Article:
The hepatitis C virus is one of the leading causes of liver disease in the US, particularly liver cancer. It is passed person-to-person, usually through transfusions or through the sharing of intravenous-drug needles.
More than half of people exposed to the hepatitis C virus go on to develop chronic hepatitis. This infection is now the leading cause of cirrhosis of the liver and several types of liver cancer. Both health conditions may require liver transplants to save patients’ lives.
Fortunately, transmission rates of HCV have been declining drastically since the 1990s when reliable tests and routine screening of blood donors came into use. In the following two decades, each generation of Elisa hepatitis C test has become increasingly reliable. A highly reliable result that is 99 percent accurate, can be obtained in about 75 minutes.
Health care professionals prefer the latest HCV Elisa kit for a number of reasons. The most-mentioned benefit is that the kits are very user-friendly and contain detailed instructions for their use. Ease of use means less chance of making a mistake at any point between collecting a blood sample and storing the results.
The detailed instructions illustrate the proper and safe way to collect blood specimens, the safest methods for preparing the required reagents, the best storage conditions for test results, obtaining the most reliable results and interpreting those results correctly. Each kit contains all the equipment and reagents required for an HCV test.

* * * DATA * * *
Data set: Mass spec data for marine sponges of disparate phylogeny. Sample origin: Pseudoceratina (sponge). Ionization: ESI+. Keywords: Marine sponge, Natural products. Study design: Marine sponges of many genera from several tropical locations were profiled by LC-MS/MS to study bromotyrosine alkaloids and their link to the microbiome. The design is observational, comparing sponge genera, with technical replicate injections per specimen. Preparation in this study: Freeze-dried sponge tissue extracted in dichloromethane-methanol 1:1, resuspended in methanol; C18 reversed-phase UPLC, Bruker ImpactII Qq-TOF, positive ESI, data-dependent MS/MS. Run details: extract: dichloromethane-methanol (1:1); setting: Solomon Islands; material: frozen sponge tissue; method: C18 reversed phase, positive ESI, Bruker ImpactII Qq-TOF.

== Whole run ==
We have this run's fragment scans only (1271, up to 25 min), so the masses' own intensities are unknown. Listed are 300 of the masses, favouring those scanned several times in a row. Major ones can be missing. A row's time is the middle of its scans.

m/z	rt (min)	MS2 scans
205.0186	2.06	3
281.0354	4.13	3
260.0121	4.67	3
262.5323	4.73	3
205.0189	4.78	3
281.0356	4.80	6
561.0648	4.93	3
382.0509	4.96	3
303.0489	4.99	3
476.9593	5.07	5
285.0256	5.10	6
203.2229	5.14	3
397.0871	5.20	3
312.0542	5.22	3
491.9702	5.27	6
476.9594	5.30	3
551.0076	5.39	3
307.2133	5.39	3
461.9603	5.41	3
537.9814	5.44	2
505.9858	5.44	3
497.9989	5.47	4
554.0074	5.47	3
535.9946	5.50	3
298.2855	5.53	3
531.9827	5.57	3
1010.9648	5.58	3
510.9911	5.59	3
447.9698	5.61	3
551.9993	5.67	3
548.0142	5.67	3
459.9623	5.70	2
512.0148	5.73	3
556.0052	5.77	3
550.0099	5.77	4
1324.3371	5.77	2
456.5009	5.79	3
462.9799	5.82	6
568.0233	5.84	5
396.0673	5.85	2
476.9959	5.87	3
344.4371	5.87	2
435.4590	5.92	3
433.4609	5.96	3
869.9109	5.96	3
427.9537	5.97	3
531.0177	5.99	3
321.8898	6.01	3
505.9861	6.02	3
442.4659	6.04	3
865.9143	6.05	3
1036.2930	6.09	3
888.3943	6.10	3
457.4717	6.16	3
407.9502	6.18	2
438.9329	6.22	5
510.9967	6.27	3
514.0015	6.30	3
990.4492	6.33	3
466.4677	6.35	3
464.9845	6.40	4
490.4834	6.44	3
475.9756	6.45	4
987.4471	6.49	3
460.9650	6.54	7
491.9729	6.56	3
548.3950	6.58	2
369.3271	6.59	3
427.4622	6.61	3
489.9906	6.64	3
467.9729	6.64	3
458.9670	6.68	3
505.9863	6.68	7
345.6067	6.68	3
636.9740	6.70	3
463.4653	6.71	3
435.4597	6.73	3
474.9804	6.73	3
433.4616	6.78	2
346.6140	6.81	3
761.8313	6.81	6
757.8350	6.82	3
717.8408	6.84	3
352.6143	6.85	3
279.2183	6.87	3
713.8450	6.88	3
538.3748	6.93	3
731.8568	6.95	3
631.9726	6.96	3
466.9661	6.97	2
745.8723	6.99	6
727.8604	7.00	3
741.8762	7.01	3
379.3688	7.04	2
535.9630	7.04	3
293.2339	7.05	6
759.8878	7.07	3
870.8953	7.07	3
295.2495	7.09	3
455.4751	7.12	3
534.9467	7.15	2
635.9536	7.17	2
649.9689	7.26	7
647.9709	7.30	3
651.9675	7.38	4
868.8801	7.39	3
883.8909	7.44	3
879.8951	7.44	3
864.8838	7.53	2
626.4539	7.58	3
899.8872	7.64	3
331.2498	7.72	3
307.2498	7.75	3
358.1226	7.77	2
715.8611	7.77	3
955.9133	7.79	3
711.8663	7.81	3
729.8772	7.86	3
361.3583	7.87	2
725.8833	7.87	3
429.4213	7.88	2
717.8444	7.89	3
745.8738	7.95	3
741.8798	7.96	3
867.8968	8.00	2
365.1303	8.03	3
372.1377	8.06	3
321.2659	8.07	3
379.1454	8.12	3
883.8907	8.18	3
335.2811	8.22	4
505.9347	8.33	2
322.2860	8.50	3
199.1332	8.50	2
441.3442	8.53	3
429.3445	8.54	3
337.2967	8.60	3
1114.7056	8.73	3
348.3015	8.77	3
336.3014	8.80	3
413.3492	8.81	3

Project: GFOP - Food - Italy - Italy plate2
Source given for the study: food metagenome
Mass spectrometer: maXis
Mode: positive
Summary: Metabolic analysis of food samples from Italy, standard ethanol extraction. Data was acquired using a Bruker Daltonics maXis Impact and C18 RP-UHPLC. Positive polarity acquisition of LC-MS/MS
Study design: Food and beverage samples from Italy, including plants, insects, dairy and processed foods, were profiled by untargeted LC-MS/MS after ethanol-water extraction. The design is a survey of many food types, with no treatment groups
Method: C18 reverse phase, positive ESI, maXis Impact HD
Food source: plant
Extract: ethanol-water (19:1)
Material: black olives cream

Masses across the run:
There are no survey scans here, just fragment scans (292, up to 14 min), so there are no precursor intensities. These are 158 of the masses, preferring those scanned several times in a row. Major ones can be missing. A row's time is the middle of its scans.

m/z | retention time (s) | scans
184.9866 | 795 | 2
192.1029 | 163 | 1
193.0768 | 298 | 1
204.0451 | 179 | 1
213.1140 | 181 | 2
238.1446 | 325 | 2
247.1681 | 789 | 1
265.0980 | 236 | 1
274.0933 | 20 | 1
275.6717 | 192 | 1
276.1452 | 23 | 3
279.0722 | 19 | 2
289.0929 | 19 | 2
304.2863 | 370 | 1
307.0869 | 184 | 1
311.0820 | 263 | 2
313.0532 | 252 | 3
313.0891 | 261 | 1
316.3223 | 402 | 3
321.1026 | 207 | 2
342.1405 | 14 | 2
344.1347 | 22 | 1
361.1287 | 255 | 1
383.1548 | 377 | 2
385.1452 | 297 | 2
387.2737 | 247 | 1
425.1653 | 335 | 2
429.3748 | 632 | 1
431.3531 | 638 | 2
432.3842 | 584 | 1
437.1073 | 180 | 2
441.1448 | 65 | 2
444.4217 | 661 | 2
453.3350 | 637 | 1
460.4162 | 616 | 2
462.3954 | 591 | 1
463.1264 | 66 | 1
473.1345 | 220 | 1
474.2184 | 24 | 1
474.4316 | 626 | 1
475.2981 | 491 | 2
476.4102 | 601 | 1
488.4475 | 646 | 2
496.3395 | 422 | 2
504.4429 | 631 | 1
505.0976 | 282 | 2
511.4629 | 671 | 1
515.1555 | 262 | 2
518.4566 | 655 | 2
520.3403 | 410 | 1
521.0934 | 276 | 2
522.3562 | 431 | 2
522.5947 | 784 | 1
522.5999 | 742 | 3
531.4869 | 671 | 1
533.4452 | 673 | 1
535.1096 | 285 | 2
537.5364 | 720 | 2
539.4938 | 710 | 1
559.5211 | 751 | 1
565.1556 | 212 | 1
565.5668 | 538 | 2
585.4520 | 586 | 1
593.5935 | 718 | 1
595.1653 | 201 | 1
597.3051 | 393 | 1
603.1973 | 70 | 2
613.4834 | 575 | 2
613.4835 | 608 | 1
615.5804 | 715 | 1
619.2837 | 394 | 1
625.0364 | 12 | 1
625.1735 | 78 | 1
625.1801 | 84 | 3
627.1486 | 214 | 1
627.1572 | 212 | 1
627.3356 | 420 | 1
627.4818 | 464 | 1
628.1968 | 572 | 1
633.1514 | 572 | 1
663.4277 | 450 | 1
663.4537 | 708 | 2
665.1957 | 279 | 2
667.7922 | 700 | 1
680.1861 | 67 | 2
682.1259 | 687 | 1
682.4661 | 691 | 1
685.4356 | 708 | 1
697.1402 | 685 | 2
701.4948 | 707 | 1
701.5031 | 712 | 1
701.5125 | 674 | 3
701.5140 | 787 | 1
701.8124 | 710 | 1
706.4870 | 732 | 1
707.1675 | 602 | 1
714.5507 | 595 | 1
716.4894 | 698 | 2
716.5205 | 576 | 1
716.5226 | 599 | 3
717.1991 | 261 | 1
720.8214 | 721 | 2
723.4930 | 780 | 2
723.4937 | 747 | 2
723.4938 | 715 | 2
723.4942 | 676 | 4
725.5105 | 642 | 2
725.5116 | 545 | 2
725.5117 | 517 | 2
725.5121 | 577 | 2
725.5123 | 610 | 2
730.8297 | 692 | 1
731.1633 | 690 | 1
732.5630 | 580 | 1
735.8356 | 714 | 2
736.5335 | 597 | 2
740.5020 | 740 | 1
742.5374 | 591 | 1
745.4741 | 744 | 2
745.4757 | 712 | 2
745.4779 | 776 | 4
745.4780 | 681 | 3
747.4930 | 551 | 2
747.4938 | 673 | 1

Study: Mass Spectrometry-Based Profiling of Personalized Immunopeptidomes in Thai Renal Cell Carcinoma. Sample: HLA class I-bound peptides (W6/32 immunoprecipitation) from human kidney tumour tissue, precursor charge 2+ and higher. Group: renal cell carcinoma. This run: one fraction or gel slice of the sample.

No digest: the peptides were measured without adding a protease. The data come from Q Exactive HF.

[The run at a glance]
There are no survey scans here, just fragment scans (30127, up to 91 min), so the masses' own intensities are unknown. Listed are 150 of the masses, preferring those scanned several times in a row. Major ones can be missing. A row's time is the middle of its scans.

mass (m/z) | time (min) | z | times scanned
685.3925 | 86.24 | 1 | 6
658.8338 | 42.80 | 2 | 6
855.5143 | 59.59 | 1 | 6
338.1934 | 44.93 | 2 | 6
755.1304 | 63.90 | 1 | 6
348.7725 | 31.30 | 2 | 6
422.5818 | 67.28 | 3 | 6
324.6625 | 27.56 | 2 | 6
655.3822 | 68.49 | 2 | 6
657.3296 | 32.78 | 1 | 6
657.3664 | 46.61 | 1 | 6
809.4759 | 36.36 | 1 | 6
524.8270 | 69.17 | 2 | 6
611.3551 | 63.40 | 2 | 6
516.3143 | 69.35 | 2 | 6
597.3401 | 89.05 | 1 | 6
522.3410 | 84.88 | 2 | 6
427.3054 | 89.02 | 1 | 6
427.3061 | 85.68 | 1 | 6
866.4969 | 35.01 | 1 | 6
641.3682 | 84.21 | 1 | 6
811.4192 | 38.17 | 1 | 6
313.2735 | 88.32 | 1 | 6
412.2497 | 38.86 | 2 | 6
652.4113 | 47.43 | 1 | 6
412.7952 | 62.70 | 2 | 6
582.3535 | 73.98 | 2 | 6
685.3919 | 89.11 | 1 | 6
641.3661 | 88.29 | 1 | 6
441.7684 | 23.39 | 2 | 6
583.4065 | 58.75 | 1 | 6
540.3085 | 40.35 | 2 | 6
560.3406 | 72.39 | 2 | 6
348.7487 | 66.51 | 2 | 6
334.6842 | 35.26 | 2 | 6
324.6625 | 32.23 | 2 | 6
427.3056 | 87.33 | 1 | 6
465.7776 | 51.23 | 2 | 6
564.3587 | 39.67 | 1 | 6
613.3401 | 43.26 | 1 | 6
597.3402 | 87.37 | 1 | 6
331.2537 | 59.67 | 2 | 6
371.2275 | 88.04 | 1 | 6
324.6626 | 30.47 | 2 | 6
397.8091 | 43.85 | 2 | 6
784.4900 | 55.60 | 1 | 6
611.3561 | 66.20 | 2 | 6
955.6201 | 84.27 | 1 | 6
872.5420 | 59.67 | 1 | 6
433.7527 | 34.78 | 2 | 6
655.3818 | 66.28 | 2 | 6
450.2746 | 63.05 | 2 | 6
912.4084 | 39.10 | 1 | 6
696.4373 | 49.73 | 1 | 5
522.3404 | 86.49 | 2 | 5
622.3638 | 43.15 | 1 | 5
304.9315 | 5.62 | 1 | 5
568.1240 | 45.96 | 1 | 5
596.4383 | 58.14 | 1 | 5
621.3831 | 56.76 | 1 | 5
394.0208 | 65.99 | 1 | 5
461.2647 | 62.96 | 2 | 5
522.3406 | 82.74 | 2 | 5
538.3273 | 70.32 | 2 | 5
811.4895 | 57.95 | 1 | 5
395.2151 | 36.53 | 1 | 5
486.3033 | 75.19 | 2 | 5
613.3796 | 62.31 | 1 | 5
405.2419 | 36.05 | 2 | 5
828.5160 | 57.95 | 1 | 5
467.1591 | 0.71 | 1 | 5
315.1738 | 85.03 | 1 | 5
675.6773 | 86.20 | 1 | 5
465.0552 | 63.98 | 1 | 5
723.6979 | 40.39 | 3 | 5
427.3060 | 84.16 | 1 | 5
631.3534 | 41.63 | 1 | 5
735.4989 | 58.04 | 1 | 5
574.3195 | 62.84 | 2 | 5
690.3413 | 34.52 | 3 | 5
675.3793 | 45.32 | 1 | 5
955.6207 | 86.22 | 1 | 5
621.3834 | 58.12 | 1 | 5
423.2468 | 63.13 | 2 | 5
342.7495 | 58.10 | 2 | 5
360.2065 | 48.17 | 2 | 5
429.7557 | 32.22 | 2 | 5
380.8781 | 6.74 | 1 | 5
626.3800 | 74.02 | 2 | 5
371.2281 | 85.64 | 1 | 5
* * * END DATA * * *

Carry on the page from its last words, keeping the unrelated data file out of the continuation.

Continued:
The Elisa kits are available in two varieties, one for identifying those who may be carrying the infection and the other for confirming a HCV diagnosis in patients are exhibiting symptoms associated with HCV-related liver disease.
In either case, the use of a highly reliable test that produces an accurate result in little more than an hour can save lives. As with all infectious diseases, stopping HCV in its tracks by preventing its transmission is the top priority. Confirming a diagnosis as early as possible enables a medical team to begin treatment immediately, a step that can help slow the progress of cirrhosis or liver cancer.